Overall, Manufacturing is down by 0.6% in Sep-20 despite having a favourable base effect. Mining shows slight uptick but it is still down by 7.3% over Sep-18. Electricity registered a growth of 4.9%.
Impact of Income loss on demand outlook of various sectors
One of the harsh realities of the ongoing crisis is that households’ income has been impacted negatively. Probably it would be the first time when in the post reform era a large number of households’ have suffered from loss of income, whether it is in the form of salary income or investment income. People have lost jobs, people have been retired prematurely, and people have taken salary cuts. How will this new experience change the consumption behaviours of households? Will they continue to borrow and spend as they were doing till recently? Will the nature of contract between employees and employers go through a change? It is very difficult to predict households’ likely response at this point of time. In such an indeterminate situation, how to look at the demand outlook of various sectors?
We attempted using a 2×2 matrix which has two dimensions value-chain complexity and socio-economic effects/nature of demand to map various sectors.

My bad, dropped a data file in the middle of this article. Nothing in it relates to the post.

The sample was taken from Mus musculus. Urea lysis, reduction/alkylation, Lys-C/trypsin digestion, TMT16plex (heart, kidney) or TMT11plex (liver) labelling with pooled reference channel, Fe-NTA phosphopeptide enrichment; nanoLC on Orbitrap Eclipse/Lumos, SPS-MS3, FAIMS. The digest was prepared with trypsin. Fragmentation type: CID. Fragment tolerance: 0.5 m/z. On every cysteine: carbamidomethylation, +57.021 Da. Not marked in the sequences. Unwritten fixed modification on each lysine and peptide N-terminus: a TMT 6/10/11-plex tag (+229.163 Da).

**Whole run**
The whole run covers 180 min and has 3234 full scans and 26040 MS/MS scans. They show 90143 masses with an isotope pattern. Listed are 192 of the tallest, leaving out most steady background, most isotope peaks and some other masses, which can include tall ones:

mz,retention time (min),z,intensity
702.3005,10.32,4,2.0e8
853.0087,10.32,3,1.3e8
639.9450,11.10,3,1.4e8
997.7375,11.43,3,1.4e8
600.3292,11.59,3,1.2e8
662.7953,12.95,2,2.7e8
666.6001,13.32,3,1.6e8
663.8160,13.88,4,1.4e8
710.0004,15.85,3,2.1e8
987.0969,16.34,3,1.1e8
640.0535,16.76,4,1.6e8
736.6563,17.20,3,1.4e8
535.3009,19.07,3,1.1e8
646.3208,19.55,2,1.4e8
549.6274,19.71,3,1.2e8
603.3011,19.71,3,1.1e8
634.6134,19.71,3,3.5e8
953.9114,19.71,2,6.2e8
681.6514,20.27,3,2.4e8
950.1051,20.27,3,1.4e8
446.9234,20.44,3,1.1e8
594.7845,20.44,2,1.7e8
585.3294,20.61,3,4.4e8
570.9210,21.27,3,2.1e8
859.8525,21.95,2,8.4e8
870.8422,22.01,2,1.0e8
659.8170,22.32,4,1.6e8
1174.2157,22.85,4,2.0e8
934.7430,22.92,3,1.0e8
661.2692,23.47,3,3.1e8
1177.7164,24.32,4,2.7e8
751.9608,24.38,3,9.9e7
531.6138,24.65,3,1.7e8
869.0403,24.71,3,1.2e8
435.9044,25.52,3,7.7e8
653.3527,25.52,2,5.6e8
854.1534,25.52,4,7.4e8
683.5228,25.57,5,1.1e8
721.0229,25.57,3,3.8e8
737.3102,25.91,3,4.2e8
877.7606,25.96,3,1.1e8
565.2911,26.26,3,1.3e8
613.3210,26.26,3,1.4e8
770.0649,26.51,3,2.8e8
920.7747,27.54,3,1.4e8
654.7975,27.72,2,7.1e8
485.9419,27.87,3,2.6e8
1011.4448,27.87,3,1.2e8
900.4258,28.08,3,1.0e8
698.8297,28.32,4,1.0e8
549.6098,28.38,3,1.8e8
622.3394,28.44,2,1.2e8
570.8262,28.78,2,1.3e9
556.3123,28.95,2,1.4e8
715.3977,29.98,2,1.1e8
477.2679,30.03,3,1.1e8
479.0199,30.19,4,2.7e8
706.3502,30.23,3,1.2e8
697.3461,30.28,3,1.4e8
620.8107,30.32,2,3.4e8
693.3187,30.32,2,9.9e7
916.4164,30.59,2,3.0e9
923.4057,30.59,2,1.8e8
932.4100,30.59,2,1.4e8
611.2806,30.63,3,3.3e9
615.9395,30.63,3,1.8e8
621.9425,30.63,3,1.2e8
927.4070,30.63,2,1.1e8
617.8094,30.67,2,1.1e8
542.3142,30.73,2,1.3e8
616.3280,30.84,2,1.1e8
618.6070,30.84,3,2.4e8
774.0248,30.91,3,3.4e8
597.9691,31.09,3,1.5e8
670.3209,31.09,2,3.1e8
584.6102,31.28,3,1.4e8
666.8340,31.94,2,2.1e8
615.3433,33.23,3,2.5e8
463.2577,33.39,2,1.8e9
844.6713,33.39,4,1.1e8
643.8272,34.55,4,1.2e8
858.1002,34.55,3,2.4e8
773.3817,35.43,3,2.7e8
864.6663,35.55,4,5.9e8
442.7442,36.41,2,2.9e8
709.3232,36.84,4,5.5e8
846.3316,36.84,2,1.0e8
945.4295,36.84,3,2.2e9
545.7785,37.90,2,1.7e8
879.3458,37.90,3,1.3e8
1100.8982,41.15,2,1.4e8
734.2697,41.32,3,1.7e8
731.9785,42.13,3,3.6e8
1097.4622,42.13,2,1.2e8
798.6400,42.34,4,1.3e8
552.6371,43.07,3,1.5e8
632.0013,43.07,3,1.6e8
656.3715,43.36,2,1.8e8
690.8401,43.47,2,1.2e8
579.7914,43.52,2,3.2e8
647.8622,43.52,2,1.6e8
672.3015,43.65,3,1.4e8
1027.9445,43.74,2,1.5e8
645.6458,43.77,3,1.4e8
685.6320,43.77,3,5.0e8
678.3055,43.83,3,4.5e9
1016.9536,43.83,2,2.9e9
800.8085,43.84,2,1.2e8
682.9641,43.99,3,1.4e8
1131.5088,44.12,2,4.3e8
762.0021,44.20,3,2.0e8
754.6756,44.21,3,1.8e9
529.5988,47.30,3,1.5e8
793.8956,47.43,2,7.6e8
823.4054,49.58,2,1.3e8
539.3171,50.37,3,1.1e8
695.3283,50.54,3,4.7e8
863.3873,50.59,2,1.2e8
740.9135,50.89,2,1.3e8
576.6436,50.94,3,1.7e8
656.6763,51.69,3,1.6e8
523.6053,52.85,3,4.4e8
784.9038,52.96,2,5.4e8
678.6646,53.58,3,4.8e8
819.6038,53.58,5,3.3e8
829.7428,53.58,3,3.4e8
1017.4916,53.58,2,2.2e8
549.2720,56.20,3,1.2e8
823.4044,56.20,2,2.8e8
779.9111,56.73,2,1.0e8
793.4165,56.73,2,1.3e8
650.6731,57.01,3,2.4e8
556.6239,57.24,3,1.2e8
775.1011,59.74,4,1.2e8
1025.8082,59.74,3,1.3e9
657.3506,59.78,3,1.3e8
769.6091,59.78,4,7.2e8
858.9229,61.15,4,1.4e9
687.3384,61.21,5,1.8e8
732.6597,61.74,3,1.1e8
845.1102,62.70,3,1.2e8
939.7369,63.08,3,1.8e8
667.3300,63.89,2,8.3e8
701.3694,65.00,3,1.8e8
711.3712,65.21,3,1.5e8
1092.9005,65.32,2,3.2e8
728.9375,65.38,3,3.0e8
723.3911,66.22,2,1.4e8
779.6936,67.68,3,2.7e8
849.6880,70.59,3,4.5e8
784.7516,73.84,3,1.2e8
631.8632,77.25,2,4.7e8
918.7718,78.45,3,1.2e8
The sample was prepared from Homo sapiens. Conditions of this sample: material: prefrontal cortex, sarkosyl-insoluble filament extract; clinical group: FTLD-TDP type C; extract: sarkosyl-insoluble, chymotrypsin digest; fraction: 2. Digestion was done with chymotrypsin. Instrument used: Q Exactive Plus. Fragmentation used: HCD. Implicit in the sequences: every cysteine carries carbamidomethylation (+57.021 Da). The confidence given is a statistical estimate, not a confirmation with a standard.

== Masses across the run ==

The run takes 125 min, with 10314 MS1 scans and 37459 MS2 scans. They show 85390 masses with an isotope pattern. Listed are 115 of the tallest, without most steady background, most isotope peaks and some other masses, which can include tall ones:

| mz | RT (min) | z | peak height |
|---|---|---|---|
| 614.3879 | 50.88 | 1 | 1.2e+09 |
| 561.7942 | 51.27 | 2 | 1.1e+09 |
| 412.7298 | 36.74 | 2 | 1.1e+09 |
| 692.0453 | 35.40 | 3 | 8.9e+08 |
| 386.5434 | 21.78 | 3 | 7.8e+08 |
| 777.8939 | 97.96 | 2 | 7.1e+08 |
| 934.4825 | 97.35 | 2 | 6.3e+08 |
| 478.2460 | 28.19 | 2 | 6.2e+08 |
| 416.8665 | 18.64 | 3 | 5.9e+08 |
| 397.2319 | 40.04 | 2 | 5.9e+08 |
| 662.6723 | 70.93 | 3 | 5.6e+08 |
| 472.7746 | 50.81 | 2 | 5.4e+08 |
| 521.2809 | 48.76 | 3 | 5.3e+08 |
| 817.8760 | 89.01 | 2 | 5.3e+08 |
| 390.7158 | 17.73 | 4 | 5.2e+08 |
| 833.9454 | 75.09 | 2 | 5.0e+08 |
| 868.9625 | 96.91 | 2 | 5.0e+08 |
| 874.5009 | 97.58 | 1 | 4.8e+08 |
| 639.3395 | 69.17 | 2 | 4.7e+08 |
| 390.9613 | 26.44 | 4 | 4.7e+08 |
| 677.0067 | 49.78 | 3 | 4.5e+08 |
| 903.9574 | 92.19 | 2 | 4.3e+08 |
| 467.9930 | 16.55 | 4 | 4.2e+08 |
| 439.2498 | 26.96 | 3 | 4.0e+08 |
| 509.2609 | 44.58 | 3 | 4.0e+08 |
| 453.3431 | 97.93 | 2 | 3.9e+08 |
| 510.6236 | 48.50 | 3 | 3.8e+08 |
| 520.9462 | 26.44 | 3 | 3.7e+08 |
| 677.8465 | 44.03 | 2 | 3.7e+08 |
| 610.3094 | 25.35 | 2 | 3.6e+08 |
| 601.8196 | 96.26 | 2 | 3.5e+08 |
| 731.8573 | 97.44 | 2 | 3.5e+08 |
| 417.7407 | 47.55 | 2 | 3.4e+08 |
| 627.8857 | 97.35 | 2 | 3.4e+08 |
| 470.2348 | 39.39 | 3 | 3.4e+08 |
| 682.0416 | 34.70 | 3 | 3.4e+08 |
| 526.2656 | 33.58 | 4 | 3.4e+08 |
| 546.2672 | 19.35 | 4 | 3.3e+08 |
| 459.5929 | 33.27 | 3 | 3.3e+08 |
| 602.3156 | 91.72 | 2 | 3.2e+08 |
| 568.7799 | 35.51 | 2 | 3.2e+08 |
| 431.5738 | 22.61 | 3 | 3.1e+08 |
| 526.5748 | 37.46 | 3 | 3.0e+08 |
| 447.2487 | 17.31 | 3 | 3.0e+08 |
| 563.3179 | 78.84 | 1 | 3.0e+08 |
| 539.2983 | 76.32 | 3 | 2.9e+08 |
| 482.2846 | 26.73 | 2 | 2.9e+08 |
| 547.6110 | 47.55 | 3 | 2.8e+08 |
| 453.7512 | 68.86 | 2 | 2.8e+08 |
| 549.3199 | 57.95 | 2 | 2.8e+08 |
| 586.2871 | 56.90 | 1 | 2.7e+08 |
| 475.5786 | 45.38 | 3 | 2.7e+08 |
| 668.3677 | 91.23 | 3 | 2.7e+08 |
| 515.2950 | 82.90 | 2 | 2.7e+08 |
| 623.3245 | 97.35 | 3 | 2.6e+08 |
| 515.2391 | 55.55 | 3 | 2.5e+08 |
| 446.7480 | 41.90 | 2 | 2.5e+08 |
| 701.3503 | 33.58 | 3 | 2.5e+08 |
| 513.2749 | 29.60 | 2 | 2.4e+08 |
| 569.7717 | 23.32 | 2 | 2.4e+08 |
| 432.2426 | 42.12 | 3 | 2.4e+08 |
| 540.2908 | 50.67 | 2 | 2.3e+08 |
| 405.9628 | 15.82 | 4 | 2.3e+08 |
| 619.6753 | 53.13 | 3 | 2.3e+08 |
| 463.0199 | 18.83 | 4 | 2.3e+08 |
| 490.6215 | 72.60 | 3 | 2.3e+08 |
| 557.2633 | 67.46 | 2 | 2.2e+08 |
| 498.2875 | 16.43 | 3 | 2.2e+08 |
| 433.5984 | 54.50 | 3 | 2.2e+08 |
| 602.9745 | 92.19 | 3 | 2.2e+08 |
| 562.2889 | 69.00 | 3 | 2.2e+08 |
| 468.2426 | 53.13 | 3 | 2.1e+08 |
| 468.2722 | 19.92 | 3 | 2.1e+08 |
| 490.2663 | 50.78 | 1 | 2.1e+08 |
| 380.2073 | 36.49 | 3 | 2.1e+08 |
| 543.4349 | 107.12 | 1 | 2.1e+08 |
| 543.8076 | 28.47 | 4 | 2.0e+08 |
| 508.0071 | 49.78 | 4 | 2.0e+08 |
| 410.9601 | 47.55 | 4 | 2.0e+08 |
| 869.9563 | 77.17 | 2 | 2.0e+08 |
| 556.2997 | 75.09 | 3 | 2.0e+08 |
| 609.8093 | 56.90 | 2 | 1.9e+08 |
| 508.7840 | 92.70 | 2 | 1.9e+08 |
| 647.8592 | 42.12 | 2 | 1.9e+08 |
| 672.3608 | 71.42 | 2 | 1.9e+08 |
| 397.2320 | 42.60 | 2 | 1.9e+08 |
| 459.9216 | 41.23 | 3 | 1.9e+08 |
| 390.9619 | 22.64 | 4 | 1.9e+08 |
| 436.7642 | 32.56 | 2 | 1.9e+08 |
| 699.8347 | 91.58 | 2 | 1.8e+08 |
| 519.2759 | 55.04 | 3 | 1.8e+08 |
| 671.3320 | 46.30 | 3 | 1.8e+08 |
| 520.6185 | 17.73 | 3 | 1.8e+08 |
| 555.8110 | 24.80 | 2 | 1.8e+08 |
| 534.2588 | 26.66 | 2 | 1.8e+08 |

Value-chain complexity refers to interdependencies i.e. to the extent to which products and services are dependent on the other elements for meeting the needs. If a value chain resembles a dense network of activities or people, which get influenced by each other, it’ll have high complexity.
And socio-economic effects of demand or nature of demand refers to the extent to which the existing economic and social equilibrium are impacted when households suffer from loss of income for considerable a period of time and households see uncertainties over future income. The matrix has following 4 quadrants –
1. Field Land
(Immediate Nature of demand; Low value-chain complexity)
In this category demand does not vary significantly, but if the present crisis continues for long, this category will also get negatively impacted. Probably that is the reason ‘Food Products’, and ‘Pharmaceuticals …’ have not been impacted much in H1 FY21. Apart from those two sectors, firms operating in the space of Agri-inputs, Fertilizers, etc would also not see much demand contraction.
2. Local Park
(Deferred Nature of demand; Low value-chain complexity)
This category generally covers non-essential nature of demand. As demand depends on discretionary incomes and savings of households, it slows down. Probably that is the reason we see 39.1% contraction in demand of consumer durables in H1 FY21. White Goods, Tourism, etc. belong to this category.